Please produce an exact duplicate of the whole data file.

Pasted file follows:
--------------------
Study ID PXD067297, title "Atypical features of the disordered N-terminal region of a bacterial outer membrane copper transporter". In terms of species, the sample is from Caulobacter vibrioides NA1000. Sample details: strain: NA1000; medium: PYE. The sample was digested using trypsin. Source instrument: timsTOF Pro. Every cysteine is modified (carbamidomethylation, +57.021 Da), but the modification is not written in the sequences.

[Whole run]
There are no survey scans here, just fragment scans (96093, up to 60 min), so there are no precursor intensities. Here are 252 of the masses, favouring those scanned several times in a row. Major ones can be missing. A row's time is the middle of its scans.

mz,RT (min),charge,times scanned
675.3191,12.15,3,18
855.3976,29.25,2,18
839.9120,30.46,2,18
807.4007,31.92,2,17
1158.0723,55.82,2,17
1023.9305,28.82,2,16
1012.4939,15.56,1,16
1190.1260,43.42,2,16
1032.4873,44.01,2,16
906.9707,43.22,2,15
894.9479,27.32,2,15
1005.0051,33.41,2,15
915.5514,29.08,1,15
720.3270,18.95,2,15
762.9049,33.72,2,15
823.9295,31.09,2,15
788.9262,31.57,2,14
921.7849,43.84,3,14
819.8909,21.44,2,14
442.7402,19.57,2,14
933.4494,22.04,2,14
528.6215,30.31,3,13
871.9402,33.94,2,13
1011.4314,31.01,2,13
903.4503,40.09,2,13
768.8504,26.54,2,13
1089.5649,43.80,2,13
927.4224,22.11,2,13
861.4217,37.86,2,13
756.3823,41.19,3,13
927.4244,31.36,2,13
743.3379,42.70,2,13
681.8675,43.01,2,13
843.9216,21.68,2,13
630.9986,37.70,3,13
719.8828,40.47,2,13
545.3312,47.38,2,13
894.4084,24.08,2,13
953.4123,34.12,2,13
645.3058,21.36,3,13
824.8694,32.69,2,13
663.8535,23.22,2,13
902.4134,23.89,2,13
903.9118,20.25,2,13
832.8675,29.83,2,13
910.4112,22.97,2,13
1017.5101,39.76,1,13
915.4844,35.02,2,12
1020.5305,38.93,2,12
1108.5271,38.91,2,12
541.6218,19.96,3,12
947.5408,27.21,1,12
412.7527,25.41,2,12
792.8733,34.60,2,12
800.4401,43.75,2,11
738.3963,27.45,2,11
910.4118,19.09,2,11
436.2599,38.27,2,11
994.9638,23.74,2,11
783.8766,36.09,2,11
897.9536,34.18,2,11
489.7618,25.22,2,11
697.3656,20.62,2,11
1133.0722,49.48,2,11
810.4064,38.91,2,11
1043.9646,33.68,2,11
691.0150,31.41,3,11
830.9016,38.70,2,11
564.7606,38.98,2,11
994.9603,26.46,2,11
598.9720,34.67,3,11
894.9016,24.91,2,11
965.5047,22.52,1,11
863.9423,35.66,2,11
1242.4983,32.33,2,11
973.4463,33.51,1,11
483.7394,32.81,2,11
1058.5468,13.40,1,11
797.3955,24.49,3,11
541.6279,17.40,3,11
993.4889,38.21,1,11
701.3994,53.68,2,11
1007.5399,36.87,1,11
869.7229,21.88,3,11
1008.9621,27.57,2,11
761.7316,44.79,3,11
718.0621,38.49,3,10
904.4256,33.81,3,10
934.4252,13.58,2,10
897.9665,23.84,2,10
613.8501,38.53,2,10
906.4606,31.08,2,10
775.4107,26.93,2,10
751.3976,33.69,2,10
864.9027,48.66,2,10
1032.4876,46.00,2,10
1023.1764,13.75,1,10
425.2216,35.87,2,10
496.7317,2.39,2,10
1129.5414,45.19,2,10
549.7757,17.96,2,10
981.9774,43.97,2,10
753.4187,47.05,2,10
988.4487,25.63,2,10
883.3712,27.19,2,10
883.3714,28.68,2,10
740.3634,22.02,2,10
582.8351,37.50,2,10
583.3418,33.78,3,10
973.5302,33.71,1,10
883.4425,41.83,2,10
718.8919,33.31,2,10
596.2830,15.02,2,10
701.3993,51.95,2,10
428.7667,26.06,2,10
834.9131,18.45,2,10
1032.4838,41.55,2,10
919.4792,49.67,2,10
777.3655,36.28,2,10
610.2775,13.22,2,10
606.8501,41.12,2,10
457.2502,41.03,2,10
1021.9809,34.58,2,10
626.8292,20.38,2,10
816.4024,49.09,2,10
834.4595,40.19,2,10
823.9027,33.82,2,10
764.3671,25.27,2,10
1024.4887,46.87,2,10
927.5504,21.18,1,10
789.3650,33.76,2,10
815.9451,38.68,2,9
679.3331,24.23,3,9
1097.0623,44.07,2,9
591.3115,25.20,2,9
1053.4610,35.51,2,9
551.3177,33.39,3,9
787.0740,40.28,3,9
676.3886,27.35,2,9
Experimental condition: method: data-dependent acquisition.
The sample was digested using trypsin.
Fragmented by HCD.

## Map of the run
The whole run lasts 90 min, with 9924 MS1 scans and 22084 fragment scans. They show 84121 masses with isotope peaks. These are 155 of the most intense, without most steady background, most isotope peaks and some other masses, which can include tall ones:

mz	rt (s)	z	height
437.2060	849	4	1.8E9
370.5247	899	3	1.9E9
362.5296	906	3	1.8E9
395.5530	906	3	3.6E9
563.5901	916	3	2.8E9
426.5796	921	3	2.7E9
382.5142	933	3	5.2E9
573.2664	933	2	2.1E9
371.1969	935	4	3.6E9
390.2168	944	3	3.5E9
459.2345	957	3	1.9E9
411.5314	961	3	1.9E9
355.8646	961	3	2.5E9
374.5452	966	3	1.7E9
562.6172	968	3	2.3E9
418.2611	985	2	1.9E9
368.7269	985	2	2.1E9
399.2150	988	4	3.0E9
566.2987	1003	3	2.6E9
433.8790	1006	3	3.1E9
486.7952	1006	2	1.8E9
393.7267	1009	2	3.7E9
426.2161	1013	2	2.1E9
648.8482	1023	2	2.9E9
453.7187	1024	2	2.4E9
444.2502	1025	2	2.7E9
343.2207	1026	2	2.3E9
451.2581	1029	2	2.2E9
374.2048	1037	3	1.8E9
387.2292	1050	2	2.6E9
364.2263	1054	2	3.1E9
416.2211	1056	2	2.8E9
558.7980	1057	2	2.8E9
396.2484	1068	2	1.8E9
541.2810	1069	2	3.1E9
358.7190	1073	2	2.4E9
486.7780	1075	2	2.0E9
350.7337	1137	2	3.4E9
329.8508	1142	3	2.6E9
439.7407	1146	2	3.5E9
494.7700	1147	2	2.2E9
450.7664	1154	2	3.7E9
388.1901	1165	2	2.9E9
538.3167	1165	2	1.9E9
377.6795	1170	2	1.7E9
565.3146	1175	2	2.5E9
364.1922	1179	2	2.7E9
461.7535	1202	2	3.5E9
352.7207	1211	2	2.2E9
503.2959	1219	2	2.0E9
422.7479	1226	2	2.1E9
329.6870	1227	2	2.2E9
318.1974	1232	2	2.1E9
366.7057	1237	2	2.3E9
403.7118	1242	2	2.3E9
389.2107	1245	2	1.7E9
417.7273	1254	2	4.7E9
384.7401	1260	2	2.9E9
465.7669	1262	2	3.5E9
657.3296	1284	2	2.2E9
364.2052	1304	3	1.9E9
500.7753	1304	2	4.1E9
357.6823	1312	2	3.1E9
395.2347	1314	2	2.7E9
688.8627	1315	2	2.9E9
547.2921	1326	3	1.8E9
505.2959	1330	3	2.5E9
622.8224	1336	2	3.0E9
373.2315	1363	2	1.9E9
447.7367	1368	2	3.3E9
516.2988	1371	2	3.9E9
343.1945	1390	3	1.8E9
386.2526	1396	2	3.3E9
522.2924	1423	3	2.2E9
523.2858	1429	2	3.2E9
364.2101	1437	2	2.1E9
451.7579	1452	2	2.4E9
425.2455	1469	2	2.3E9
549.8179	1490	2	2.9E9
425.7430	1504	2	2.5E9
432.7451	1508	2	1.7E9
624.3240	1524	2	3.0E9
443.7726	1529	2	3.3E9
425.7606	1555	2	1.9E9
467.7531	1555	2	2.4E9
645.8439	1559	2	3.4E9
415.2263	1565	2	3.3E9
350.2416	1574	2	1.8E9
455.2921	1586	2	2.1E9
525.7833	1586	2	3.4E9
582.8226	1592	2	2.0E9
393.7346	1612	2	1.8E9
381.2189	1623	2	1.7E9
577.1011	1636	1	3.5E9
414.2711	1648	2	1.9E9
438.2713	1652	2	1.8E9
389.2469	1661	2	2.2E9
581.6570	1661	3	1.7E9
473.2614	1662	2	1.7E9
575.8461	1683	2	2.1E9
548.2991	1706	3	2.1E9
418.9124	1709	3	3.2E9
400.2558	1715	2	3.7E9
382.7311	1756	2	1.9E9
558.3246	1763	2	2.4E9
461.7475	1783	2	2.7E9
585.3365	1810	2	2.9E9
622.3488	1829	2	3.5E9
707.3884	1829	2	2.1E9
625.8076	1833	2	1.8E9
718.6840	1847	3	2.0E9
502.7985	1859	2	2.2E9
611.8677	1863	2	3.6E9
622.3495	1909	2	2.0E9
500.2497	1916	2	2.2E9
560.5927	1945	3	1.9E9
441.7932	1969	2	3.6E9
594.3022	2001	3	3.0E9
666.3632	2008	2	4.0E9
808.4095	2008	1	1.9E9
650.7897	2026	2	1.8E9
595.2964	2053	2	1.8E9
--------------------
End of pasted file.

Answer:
Study ID PXD067297, title "Atypical features of the disordered N-terminal region of a bacterial outer membrane copper transporter". In terms of species, the sample is from Caulobacter vibrioides NA1000. Sample details: strain: NA1000; medium: PYE. The sample was digested using trypsin. Source instrument: timsTOF Pro. Every cysteine is modified (carbamidomethylation, +57.021 Da), but the modification is not written in the sequences.

[Whole run]
There are no survey scans here, just fragment scans (96093, up to 60 min), so there are no precursor intensities. Here are 252 of the masses, favouring those scanned several times in a row. Major ones can be missing. A row's time is the middle of its scans.

mz,RT (min),charge,times scanned
675.3191,12.15,3,18
855.3976,29.25,2,18
839.9120,30.46,2,18
807.4007,31.92,2,17
1158.0723,55.82,2,17
1023.9305,28.82,2,16
1012.4939,15.56,1,16
1190.1260,43.42,2,16
1032.4873,44.01,2,16
906.9707,43.22,2,15
894.9479,27.32,2,15
1005.0051,33.41,2,15
915.5514,29.08,1,15
720.3270,18.95,2,15
762.9049,33.72,2,15
823.9295,31.09,2,15
788.9262,31.57,2,14
921.7849,43.84,3,14
819.8909,21.44,2,14
442.7402,19.57,2,14
933.4494,22.04,2,14
528.6215,30.31,3,13
871.9402,33.94,2,13
1011.4314,31.01,2,13
903.4503,40.09,2,13
768.8504,26.54,2,13
1089.5649,43.80,2,13
927.4224,22.11,2,13
861.4217,37.86,2,13
756.3823,41.19,3,13
927.4244,31.36,2,13
743.3379,42.70,2,13
681.8675,43.01,2,13
843.9216,21.68,2,13
630.9986,37.70,3,13
719.8828,40.47,2,13
545.3312,47.38,2,13
894.4084,24.08,2,13
953.4123,34.12,2,13
645.3058,21.36,3,13
824.8694,32.69,2,13
663.8535,23.22,2,13
902.4134,23.89,2,13
903.9118,20.25,2,13
832.8675,29.83,2,13
910.4112,22.97,2,13
1017.5101,39.76,1,13
915.4844,35.02,2,12
1020.5305,38.93,2,12
1108.5271,38.91,2,12
541.6218,19.96,3,12
947.5408,27.21,1,12
412.7527,25.41,2,12
792.8733,34.60,2,12
800.4401,43.75,2,11
738.3963,27.45,2,11
910.4118,19.09,2,11
436.2599,38.27,2,11
994.9638,23.74,2,11
783.8766,36.09,2,11
897.9536,34.18,2,11
489.7618,25.22,2,11
697.3656,20.62,2,11
1133.0722,49.48,2,11
810.4064,38.91,2,11
1043.9646,33.68,2,11
691.0150,31.41,3,11
830.9016,38.70,2,11
564.7606,38.98,2,11
994.9603,26.46,2,11
598.9720,34.67,3,11
894.9016,24.91,2,11
965.5047,22.52,1,11
863.9423,35.66,2,11
1242.4983,32.33,2,11
973.4463,33.51,1,11
483.7394,32.81,2,11
1058.5468,13.40,1,11
797.3955,24.49,3,11
541.6279,17.40,3,11
993.4889,38.21,1,11
701.3994,53.68,2,11
1007.5399,36.87,1,11
869.7229,21.88,3,11
1008.9621,27.57,2,11
761.7316,44.79,3,11
718.0621,38.49,3,10
904.4256,33.81,3,10
934.4252,13.58,2,10
897.9665,23.84,2,10
613.8501,38.53,2,10
906.4606,31.08,2,10
775.4107,26.93,2,10
751.3976,33.69,2,10
864.9027,48.66,2,10
1032.4876,46.00,2,10
1023.1764,13.75,1,10
425.2216,35.87,2,10
496.7317,2.39,2,10
1129.5414,45.19,2,10
549.7757,17.96,2,10
981.9774,43.97,2,10
753.4187,47.05,2,10
988.4487,25.63,2,10
883.3712,27.19,2,10
883.3714,28.68,2,10
740.3634,22.02,2,10
582.8351,37.50,2,10
583.3418,33.78,3,10
973.5302,33.71,1,10
883.4425,41.83,2,10
718.8919,33.31,2,10
596.2830,15.02,2,10
701.3993,51.95,2,10
428.7667,26.06,2,10
834.9131,18.45,2,10
1032.4838,41.55,2,10
919.4792,49.67,2,10
777.3655,36.28,2,10
610.2775,13.22,2,10
606.8501,41.12,2,10
457.2502,41.03,2,10
1021.9809,34.58,2,10
626.8292,20.38,2,10
816.4024,49.09,2,10
834.4595,40.19,2,10
823.9027,33.82,2,10
764.3671,25.27,2,10
1024.4887,46.87,2,10
927.5504,21.18,1,10
789.3650,33.76,2,10
815.9451,38.68,2,9
679.3331,24.23,3,9
1097.0623,44.07,2,9
591.3115,25.20,2,9
1053.4610,35.51,2,9
551.3177,33.39,3,9
787.0740,40.28,3,9
676.3886,27.35,2,9
Experimental condition: method: data-dependent acquisition.
The sample was digested using trypsin.
Fragmented by HCD.

## Map of the run
The whole run lasts 90 min, with 9924 MS1 scans and 22084 fragment scans. They show 84121 masses with isotope peaks. These are 155 of the most intense, without most steady background, most isotope peaks and some other masses, which can include tall ones:

mz	rt (s)	z	height
437.2060	849	4	1.8E9
370.5247	899	3	1.9E9
362.5296	906	3	1.8E9
395.5530	906	3	3.6E9
563.5901	916	3	2.8E9
426.5796	921	3	2.7E9
382.5142	933	3	5.2E9
573.2664	933	2	2.1E9
371.1969	935	4	3.6E9
390.2168	944	3	3.5E9
459.2345	957	3	1.9E9
411.5314	961	3	1.9E9
355.8646	961	3	2.5E9
374.5452	966	3	1.7E9
562.6172	968	3	2.3E9
418.2611	985	2	1.9E9
368.7269	985	2	2.1E9
399.2150	988	4	3.0E9
566.2987	1003	3	2.6E9
433.8790	1006	3	3.1E9
486.7952	1006	2	1.8E9
393.7267	1009	2	3.7E9
426.2161	1013	2	2.1E9
648.8482	1023	2	2.9E9
453.7187	1024	2	2.4E9
444.2502	1025	2	2.7E9
343.2207	1026	2	2.3E9
451.2581	1029	2	2.2E9
374.2048	1037	3	1.8E9
387.2292	1050	2	2.6E9
364.2263	1054	2	3.1E9
416.2211	1056	2	2.8E9
558.7980	1057	2	2.8E9
396.2484	1068	2	1.8E9
541.2810	1069	2	3.1E9
358.7190	1073	2	2.4E9
486.7780	1075	2	2.0E9
350.7337	1137	2	3.4E9
329.8508	1142	3	2.6E9
439.7407	1146	2	3.5E9
494.7700	1147	2	2.2E9
450.7664	1154	2	3.7E9
388.1901	1165	2	2.9E9
538.3167	1165	2	1.9E9
377.6795	1170	2	1.7E9
565.3146	1175	2	2.5E9
364.1922	1179	2	2.7E9
461.7535	1202	2	3.5E9
352.7207	1211	2	2.2E9
503.2959	1219	2	2.0E9
422.7479	1226	2	2.1E9
329.6870	1227	2	2.2E9
318.1974	1232	2	2.1E9
366.7057	1237	2	2.3E9
403.7118	1242	2	2.3E9
389.2107	1245	2	1.7E9
417.7273	1254	2	4.7E9
384.7401	1260	2	2.9E9
465.7669	1262	2	3.5E9
657.3296	1284	2	2.2E9
364.2052	1304	3	1.9E9
500.7753	1304	2	4.1E9
357.6823	1312	2	3.1E9
395.2347	1314	2	2.7E9
688.8627	1315	2	2.9E9
547.2921	1326	3	1.8E9
505.2959	1330	3	2.5E9
622.8224	1336	2	3.0E9
373.2315	1363	2	1.9E9
447.7367	1368	2	3.3E9
516.2988	1371	2	3.9E9
343.1945	1390	3	1.8E9
386.2526	1396	2	3.3E9
522.2924	1423	3	2.2E9
523.2858	1429	2	3.2E9
364.2101	1437	2	2.1E9
451.7579	1452	2	2.4E9
425.2455	1469	2	2.3E9
549.8179	1490	2	2.9E9
425.7430	1504	2	2.5E9
432.7451	1508	2	1.7E9
624.3240	1524	2	3.0E9
443.7726	1529	2	3.3E9
425.7606	1555	2	1.9E9
467.7531	1555	2	2.4E9
645.8439	1559	2	3.4E9
415.2263	1565	2	3.3E9
350.2416	1574	2	1.8E9
455.2921	1586	2	2.1E9
525.7833	1586	2	3.4E9
582.8226	1592	2	2.0E9
393.7346	1612	2	1.8E9
381.2189	1623	2	1.7E9
577.1011	1636	1	3.5E9
414.2711	1648	2	1.9E9
438.2713	1652	2	1.8E9
389.2469	1661	2	2.2E9
581.6570	1661	3	1.7E9
473.2614	1662	2	1.7E9
575.8461	1683	2	2.1E9
548.2991	1706	3	2.1E9
418.9124	1709	3	3.2E9
400.2558	1715	2	3.7E9
382.7311	1756	2	1.9E9
558.3246	1763	2	2.4E9
461.7475	1783	2	2.7E9
585.3365	1810	2	2.9E9
622.3488	1829	2	3.5E9
707.3884	1829	2	2.1E9
625.8076	1833	2	1.8E9
718.6840	1847	3	2.0E9
502.7985	1859	2	2.2E9
611.8677	1863	2	3.6E9
622.3495	1909	2	2.0E9
500.2497	1916	2	2.2E9
560.5927	1945	3	1.9E9
441.7932	1969	2	3.6E9
594.3022	2001	3	3.0E9
666.3632	2008	2	4.0E9
808.4095	2008	1	1.9E9
650.7897	2026	2	1.8E9
595.2964	2053	2	1.8E9